So…here’s a Spring thing: all of a sudden I have a garden.
Not to harp on the fact that I very recently lost my mother, but those of you who have been through losing a beloved parent know it’s a life-changing event. More so perhaps for me, because she lived here. (Not trying to one-up anybody on loss. It’s just that the more your life was entwined with somebody else’s, the weirder the day-to-day adjustment. Then again, what do I know? I only know what it’s like for me, not for anybody else. Scratch that whole thought.)
Initially this was her house. She inherited it from a friend who died with three houses and no remaining blood relatives. I came up to Cambria from LA to live with her, because she inherited the house with a mortgage. (Twenty-seven years ago! How on earth did I get to be so old?) Between the two of us, we were able to keep up with the bills. This is probably my #1 secret to success as a writer: a cheap roof over my head. Years before she died, she put the house in my name, because I’d been paying the bills with my writing for as long as either of us could remember. So I’m used to the house feeling like mine. But the garden always felt like hers.
Oh, I had a mint patch that I on-and-off tended. It still bears mint despite my occasional neglect. And I did take some interest in the dwarf Meyer lemon tree she presented me for a recent birthday. Still, she watered it when it was new.
You might be glad to know I have a guy who comes in twice a month to weed, water, cut back, etc. I’m not sure I’m all that garden needs. Then again, the same was true of my mom in her late 80s. It’s fairly low maintenance, and I trust it to survive.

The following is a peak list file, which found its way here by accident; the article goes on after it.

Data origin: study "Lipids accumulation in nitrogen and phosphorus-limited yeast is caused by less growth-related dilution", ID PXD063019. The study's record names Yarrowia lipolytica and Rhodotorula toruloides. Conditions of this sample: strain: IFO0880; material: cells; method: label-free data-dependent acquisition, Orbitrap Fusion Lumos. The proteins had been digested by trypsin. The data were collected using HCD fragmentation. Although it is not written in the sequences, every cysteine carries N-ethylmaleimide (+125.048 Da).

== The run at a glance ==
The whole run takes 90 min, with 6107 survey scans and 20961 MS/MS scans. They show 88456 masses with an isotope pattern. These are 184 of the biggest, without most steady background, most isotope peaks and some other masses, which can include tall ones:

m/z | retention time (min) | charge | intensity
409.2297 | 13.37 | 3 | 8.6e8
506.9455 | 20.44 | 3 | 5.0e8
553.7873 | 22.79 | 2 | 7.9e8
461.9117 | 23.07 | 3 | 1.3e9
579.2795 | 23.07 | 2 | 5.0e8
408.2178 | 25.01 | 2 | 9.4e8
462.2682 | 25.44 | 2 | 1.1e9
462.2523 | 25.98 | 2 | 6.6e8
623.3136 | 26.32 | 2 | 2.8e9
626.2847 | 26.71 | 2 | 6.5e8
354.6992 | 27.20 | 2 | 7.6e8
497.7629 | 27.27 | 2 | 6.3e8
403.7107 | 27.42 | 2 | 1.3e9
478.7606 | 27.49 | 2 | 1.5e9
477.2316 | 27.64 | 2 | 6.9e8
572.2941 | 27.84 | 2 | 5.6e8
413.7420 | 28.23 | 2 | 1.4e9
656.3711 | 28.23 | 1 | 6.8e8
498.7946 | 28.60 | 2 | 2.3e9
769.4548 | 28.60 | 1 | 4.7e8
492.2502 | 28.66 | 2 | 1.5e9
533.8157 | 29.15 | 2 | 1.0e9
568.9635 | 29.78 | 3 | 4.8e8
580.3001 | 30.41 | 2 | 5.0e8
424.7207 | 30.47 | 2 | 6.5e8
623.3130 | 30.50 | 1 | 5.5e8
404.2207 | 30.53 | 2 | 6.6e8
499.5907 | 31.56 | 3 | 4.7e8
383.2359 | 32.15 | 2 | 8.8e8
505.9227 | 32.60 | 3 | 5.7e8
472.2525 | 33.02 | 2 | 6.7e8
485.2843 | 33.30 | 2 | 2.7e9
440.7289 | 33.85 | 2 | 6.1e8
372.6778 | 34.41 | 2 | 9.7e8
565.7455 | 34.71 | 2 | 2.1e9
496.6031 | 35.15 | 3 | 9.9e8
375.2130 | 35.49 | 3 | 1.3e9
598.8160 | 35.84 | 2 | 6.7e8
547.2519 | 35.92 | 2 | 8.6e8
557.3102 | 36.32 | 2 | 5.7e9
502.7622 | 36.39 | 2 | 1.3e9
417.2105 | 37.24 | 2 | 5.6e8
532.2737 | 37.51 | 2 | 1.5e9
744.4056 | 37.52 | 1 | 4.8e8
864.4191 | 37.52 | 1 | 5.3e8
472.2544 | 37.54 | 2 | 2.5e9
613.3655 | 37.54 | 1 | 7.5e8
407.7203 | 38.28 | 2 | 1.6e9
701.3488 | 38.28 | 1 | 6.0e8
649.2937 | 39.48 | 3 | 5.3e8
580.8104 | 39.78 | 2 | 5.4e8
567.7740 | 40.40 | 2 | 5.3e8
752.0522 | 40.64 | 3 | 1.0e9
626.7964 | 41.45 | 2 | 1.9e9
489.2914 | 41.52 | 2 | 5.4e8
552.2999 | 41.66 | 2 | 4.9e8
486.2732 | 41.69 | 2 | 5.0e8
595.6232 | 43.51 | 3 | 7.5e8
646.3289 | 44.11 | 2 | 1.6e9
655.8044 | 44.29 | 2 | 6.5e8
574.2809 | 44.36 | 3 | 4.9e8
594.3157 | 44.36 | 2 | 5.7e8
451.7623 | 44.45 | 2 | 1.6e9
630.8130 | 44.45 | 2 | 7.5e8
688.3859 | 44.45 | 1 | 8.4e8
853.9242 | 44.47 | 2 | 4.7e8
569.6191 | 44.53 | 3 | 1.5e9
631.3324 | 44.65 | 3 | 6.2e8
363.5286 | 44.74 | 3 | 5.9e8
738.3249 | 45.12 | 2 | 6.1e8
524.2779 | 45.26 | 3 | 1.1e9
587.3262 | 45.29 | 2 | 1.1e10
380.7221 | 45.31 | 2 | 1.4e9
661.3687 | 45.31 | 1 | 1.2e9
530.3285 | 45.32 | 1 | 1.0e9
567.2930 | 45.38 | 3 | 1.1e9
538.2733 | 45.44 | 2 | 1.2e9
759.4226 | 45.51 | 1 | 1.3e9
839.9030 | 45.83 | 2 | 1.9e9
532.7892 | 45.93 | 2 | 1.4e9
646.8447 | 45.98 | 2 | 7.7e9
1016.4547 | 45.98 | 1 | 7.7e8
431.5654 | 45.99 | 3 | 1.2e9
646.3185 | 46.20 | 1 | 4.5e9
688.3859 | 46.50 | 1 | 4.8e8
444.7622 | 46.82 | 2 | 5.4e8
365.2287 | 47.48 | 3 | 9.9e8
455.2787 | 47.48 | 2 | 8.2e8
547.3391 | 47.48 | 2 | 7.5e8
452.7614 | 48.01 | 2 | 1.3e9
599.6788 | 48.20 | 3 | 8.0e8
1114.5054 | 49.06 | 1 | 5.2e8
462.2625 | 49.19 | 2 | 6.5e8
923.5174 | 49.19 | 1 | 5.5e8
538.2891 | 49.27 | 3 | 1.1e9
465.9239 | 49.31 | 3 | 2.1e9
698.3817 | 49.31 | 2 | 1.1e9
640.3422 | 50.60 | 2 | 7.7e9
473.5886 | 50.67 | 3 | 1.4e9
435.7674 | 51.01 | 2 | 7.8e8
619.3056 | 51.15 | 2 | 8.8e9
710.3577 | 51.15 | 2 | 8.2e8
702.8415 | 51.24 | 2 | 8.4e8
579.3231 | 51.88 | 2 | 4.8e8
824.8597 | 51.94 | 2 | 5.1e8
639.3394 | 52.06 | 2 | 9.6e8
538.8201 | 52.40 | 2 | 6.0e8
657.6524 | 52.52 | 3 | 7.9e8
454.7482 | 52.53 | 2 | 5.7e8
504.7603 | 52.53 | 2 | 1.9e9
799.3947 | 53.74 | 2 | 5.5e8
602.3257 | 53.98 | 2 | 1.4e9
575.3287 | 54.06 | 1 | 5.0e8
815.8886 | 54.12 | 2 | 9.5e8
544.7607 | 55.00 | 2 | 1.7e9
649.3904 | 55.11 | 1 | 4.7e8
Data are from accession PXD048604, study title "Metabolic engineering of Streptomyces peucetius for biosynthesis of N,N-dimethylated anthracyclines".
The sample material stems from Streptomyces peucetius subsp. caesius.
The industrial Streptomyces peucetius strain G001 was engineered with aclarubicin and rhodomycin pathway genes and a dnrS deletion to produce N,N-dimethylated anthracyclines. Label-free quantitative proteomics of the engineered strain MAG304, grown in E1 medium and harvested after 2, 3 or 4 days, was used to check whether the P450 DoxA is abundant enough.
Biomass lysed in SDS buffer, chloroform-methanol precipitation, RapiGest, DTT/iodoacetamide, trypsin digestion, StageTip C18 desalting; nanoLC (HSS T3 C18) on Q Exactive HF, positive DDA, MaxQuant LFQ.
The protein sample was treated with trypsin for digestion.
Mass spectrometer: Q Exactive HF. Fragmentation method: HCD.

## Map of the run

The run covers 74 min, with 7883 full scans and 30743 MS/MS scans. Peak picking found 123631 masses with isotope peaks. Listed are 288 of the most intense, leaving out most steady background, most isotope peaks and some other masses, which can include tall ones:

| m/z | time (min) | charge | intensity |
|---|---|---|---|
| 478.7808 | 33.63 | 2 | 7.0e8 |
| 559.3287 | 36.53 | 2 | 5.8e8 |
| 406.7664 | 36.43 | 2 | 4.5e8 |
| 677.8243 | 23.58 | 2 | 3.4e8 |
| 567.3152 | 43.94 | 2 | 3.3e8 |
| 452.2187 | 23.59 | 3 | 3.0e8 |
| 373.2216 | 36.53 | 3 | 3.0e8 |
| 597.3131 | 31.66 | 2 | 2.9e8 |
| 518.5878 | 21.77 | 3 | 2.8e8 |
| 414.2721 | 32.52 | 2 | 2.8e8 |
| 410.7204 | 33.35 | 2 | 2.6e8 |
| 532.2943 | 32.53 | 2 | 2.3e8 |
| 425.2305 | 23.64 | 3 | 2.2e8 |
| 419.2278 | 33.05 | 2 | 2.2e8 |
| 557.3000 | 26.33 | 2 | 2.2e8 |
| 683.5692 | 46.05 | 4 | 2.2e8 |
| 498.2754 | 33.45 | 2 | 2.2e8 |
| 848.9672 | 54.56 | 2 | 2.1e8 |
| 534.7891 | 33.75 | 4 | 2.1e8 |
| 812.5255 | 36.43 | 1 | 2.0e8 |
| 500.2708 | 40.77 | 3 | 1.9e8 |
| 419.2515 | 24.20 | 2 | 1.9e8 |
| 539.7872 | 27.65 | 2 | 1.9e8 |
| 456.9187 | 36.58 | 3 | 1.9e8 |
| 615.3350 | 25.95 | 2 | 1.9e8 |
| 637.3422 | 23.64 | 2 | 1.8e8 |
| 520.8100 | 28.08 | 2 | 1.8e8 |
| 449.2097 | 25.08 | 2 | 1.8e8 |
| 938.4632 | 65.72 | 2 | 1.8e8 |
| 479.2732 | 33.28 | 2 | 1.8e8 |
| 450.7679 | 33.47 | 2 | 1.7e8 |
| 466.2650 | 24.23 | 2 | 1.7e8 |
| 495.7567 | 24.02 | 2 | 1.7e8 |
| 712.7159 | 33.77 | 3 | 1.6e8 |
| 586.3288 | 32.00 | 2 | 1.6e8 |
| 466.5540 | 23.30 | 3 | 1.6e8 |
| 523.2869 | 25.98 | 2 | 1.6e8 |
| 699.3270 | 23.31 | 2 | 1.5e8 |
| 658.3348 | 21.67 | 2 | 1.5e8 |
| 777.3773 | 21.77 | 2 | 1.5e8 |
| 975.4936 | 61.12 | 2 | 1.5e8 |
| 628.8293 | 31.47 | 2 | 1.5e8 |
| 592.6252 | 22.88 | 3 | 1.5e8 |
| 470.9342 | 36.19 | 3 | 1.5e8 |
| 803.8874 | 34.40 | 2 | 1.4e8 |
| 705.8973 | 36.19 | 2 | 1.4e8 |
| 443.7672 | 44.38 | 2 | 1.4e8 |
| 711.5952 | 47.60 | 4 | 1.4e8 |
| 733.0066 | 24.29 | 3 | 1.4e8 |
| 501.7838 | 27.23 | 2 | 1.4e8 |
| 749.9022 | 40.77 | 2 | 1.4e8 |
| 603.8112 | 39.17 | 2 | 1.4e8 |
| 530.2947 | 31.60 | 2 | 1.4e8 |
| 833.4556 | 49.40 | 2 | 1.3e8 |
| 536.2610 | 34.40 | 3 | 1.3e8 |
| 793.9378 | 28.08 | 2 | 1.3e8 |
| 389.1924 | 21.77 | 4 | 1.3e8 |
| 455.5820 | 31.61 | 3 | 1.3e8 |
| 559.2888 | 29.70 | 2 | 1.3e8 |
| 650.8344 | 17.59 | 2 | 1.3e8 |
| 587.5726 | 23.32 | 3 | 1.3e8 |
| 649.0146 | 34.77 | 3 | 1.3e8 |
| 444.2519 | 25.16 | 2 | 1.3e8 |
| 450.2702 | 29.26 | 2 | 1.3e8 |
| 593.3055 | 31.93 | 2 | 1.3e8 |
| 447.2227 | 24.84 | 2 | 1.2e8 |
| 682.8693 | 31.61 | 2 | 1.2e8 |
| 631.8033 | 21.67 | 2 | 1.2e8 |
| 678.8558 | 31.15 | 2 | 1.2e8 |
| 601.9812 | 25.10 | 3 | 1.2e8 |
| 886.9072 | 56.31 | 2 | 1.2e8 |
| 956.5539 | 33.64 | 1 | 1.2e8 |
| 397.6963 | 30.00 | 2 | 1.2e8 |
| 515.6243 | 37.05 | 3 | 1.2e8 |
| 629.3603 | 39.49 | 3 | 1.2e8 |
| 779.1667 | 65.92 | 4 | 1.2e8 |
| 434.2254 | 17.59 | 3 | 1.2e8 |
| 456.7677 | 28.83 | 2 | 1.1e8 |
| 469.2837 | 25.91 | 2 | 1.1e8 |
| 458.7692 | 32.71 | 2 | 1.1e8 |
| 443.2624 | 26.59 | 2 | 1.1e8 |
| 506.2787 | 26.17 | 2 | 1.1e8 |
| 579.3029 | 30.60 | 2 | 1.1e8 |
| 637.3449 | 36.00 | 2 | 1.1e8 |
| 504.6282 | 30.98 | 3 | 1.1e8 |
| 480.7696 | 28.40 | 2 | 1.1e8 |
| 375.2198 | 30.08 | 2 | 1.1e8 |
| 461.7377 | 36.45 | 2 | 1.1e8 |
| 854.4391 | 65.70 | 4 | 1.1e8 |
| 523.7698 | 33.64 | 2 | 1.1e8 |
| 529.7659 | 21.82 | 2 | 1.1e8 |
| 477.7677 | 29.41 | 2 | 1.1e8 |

The garden has a new addition. It’s a Ginko tree. It was a gift from three good friends, and it arrived on my porch (carried by one of said friends, who didn’t know my small dog, Ella, well enough to realize that stealth is not possible) a few days after my mom died. I planted it right in the center of the yard, despite the fact that it will eventually get very large. I figure it can be cut back as needed. I figure I have a guy to rake up leaves twice a month. I figure it’s my decision now. The garden can be whatever I want or need it to be. Which is a surprisingly weird feeling. But not altogether unpleasant.
When the Ginko tree arrived, it was a collection of small, nearly-bare branches. Just tight little buds to break up the wintery look. Despite a notation in the instructions warning that the Ginko is slow to adjust to transplantation, it burst into foliage immediately. It was so sudden and sure that I took to posting “before and after” pictures on Facebook.
So, for whatever it’s worth, my thoughts on Spring are simply that life goes on, and there’s comfort in that fact. When I was caring for my mom in those final Hospice days, I remember waking up each morning, stepping out into the back yard, and noting, with some odd surprise, that the sun was coming up anyway. It seemed more remarkable somehow. Like no matter what happens, or what changes, we can always rely on certain things. The sun will come up in the morning, and leaves will burst out on the trees in the Spring.
Life goes on.